After hours of intensive research, you have exciting findings you want to share with the world via your selected target journal. After compiling your methodology and detailing your findings, you have a few hundred words with which to catch the reader’s interest, convey the essence of your article and draw them into reading the rest of your study. With online search databases typically only displaying the abstract, this single paragraph needs to entice the reader to obtain a copy of the full paper.
An abstract is a concise summary of the content of a paper for the purposes of journal submission or a conference ‘call for papers’. The word abstract comes from the Latin abstractum, which means a condensed form of a longer piece of writing. Other than the title, the abstract is the most-read part of an article. In one paragraph, you need to convey the premise for your study, the methodology employed and the results and implications of your findings. An interesting, well-crafted abstract is more likely to draw the reader’s eye over the rest of your article and it is therefore essential to get it right.
With increasing pressure to accumulate citations and the recent shift towards the promotion of your work through blogs and social media, it is more important than ever to be skilled at communicating your research in an accessible and far-reaching way. As a published scientist and the founder of Erudito (an editing company specialising in academic manuscripts), I have extensive experience of what journal editors are looking for and what constitutes an effective abstract that will drive up readership and ultimately increase citations. Here, I provide some tips on how to construct an abstract with impact.
10 tips for writing the perfect abstract
1. Ensure it can stand alone
An abstract must stand alone as one well-developed coherent paragraph. It should inform the audience of all the essential elements of the full-length paper, namely the background, aim or purpose, methods, results and conclusions/implications, while strictly following the chronology of the report. A well-developed abstract will convey the essence of your whole paper.
2. Write the abstract last
Write the main body of the paper first, leaving the abstract as the final job. After the main body of the text is complete, re-read your manuscript and extract the key points from each section. Write one or two sentences conveying each of these key points, providing all the essential information needed to understand the basis of the study. Do not add any new information and avoid cutting and pasting sentences from the report.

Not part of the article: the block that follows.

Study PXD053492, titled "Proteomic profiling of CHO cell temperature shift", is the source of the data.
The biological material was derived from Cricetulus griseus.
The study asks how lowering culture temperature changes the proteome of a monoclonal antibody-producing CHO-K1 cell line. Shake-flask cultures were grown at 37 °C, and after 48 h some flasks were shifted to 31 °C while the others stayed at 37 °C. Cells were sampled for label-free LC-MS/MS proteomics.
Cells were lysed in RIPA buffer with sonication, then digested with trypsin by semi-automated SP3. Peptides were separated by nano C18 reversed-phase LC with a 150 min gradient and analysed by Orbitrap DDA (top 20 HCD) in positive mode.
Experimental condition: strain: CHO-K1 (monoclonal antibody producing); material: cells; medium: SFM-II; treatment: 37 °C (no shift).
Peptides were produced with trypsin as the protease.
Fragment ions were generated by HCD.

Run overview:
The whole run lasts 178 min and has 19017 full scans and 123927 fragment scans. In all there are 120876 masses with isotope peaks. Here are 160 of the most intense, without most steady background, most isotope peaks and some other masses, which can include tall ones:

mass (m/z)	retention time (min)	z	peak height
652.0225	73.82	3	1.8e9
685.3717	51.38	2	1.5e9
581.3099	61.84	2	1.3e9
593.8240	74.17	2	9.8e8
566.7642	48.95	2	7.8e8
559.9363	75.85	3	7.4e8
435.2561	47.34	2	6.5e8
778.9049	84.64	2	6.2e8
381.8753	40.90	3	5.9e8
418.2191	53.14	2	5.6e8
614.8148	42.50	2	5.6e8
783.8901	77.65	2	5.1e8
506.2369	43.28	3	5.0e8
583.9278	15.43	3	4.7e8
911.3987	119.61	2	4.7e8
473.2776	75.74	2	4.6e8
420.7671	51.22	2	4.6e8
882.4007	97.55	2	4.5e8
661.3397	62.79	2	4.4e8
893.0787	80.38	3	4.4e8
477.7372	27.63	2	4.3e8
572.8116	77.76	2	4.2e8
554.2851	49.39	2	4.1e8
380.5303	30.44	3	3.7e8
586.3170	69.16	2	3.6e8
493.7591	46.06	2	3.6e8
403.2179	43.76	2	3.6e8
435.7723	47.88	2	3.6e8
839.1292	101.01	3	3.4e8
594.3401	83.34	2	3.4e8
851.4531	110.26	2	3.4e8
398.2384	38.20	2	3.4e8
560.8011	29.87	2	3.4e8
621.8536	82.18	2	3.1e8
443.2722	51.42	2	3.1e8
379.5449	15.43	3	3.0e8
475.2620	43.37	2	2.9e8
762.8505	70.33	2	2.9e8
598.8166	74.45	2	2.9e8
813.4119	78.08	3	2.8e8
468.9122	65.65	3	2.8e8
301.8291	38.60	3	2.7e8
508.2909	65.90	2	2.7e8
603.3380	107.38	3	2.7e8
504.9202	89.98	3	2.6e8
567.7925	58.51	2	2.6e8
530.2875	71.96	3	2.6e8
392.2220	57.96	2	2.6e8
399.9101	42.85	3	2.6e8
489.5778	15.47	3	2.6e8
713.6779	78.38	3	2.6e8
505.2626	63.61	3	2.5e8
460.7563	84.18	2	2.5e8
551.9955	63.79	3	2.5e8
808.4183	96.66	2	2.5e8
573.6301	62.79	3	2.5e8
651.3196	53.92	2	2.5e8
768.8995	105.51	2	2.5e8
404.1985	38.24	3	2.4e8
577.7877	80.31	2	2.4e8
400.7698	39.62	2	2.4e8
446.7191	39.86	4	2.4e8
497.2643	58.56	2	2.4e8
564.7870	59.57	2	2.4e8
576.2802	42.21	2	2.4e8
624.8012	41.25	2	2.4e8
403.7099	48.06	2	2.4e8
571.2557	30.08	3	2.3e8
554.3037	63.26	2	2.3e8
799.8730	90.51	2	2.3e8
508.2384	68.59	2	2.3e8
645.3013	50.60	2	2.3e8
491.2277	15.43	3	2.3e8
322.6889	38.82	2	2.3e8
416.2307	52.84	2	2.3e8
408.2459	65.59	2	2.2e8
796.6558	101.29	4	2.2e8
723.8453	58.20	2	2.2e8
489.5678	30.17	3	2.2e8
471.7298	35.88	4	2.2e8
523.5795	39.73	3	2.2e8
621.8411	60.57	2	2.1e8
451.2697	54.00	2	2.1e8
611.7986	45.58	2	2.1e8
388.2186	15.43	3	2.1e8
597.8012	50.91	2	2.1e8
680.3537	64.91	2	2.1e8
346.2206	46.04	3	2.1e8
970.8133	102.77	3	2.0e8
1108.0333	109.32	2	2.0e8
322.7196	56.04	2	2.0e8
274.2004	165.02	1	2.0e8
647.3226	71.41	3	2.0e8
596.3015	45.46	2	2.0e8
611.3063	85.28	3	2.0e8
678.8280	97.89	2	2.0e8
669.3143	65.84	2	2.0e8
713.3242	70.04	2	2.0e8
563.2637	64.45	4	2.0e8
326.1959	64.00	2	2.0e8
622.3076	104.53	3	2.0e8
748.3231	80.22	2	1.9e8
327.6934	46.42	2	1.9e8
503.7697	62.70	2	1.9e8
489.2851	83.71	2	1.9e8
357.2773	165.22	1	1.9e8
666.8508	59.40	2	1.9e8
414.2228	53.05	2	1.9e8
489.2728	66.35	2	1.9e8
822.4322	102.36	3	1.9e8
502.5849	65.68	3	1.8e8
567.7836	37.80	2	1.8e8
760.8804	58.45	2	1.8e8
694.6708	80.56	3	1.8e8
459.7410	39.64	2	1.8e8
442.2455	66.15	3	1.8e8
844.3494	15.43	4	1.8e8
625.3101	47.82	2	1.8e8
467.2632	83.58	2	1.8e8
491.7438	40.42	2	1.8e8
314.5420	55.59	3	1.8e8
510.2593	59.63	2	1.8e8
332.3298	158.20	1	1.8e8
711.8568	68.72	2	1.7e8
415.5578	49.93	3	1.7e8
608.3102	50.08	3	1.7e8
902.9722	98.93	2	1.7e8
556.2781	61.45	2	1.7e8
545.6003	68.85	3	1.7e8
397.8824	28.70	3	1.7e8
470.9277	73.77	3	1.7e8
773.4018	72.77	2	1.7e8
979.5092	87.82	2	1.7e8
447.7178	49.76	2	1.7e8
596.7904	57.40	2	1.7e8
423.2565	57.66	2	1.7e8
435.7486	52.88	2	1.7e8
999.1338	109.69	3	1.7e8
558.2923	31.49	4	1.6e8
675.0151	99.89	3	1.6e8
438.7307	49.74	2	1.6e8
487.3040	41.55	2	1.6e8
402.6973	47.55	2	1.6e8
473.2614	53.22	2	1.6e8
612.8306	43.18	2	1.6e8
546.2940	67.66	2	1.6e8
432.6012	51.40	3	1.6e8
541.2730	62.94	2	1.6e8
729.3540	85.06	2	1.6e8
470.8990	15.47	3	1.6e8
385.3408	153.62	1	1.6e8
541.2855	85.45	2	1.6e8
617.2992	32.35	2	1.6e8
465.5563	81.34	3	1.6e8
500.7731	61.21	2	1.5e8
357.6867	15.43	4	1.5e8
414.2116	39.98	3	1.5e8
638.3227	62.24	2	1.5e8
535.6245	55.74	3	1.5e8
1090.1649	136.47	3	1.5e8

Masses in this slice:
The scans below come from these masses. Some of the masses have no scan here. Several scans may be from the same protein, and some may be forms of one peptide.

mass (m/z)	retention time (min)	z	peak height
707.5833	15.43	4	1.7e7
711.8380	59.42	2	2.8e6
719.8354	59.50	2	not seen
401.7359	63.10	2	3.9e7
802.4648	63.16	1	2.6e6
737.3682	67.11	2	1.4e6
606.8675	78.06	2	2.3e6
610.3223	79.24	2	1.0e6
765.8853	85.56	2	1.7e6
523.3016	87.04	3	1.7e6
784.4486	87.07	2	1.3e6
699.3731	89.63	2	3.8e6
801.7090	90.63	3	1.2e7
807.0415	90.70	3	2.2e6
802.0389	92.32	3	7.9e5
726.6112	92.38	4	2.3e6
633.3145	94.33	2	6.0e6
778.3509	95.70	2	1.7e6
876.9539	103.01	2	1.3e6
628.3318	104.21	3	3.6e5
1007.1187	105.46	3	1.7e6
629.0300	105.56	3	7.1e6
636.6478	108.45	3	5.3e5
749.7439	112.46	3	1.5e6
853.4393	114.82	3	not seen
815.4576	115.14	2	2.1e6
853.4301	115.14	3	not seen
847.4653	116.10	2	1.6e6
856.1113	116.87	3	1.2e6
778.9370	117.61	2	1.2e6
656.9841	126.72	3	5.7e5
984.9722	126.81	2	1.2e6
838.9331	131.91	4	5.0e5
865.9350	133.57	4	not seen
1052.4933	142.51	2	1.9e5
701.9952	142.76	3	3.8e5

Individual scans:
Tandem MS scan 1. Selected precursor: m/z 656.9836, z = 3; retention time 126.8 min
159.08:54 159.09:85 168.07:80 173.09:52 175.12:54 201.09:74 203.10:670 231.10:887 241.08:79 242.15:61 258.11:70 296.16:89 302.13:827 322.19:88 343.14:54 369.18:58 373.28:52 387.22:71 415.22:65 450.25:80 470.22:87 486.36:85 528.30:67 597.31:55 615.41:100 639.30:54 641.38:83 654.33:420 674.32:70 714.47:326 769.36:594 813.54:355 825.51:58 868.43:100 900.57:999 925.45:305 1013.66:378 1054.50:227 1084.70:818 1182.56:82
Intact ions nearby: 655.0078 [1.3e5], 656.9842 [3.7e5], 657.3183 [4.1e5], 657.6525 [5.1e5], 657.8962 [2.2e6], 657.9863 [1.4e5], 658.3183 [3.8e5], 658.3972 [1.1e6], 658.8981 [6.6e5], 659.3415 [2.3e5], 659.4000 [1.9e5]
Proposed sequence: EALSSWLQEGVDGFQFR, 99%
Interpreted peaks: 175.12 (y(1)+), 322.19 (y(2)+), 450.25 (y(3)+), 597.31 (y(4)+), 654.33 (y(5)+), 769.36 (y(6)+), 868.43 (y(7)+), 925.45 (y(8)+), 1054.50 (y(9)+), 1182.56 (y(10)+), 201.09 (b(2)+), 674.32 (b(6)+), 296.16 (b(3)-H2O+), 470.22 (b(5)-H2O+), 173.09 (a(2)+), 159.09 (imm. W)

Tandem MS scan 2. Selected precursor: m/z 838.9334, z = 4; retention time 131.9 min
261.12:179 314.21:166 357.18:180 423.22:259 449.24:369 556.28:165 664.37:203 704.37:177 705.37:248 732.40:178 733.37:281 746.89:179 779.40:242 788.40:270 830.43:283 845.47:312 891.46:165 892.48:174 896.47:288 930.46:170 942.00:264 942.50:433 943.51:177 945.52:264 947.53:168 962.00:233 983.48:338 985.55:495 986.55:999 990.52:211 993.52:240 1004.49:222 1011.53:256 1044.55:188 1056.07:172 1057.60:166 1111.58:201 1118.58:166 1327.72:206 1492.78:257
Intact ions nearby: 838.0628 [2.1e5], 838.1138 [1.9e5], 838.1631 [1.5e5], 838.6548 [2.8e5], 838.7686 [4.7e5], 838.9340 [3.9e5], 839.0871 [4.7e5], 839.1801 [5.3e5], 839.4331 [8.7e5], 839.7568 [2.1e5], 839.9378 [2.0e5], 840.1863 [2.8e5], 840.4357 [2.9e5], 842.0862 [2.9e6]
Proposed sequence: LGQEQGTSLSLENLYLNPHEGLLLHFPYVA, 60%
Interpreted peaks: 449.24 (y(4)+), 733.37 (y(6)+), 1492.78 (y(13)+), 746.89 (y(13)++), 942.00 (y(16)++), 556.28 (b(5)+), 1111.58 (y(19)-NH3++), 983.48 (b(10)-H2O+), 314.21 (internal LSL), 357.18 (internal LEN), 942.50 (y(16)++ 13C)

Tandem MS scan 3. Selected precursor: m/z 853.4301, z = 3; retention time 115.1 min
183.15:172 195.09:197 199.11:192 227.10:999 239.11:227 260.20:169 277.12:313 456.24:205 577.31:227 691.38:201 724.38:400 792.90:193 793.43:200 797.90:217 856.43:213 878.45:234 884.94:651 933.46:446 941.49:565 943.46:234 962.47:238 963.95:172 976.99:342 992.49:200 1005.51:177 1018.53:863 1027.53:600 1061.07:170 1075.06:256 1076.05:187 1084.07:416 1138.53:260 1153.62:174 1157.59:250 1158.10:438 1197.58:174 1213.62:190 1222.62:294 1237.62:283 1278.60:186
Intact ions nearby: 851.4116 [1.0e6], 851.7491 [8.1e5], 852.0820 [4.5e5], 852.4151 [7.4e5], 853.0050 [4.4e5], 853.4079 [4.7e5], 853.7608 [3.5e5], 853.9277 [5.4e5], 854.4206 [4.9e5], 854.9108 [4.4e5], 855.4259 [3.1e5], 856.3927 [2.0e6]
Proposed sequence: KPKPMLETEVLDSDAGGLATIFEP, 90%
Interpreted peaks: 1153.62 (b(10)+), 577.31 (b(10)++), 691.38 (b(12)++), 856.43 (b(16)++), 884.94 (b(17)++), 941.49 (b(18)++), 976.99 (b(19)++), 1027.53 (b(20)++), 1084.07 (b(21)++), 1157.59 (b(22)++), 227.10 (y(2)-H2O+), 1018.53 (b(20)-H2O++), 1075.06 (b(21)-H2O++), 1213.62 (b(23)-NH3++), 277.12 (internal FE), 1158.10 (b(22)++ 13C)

3. Make it concise
While eliminating superfluous information and wordiness is a good approach for your entire paper, brevity is especially important in your abstract. Removing redundancy can enhance the flow of your summary and thereby readers’ understanding of your study.
4. Edit for flow and consistency
Make each sentence succinct and ensure logical connections between statements/ideas. In addition, be fastidious about spelling and consistency in the presentation of technical terms, symbols, chemicals and organism names.
5. Keep the language simple
Use the language of the original paper but in more simplified form to appeal to a wider audience. Use plain English as much as possible. This approach makes your abstract intelligible to a broad readership but without losing important technical detail applicable to specialists in your field.
6. Adhere to word count limitations
The abstract word limit for journals is typically around 200 words. If the abstract is too long it may be rejected or cut down to size by a ruthless editor. It is therefore advisable to get it right yourself.
7. Include keywords and phrases
Journals often request that a list of keywords be provided. These carefully considered keywords or phrases should also be used throughout your abstract to increase the visibility of your article in database searches.
8. Avoid references
Most journals specify that references should not be included in the abstract. Indeed, most sentences can be reworked to remove unnecessary references to past papers.
9. Avoid abbreviations where possible
As a general rule, if an abbreviation is used three times or fewer, it should be removed. Check the journal guidelines for which abbreviations can be used without definition.
10. Ask others to read
Ask as many people as you can enlist, including colleagues, associates from other professions and friends, to read your abstract. Take on board their feedback. Finally, proofread and spell check for errors.
The effort invested in formulating an effective abstract will be rewarded with increased exposure and recognition of your work. Moreover, the carefully crafted wording in your abstract can be directly adapted for blog posts and social media outlets such as Twitter, Facebook and LinkedIn, disseminating your research to an even wider audience. Clear communication is therefore key.
Dr Kate Fox is a microbiologist, science editor and communicator, and founder of Erudito, an editing company specialising in academic manuscripts. Her blog articles provide writing and publishing tips for academics. She can be found on Twitter at @DrKateFox.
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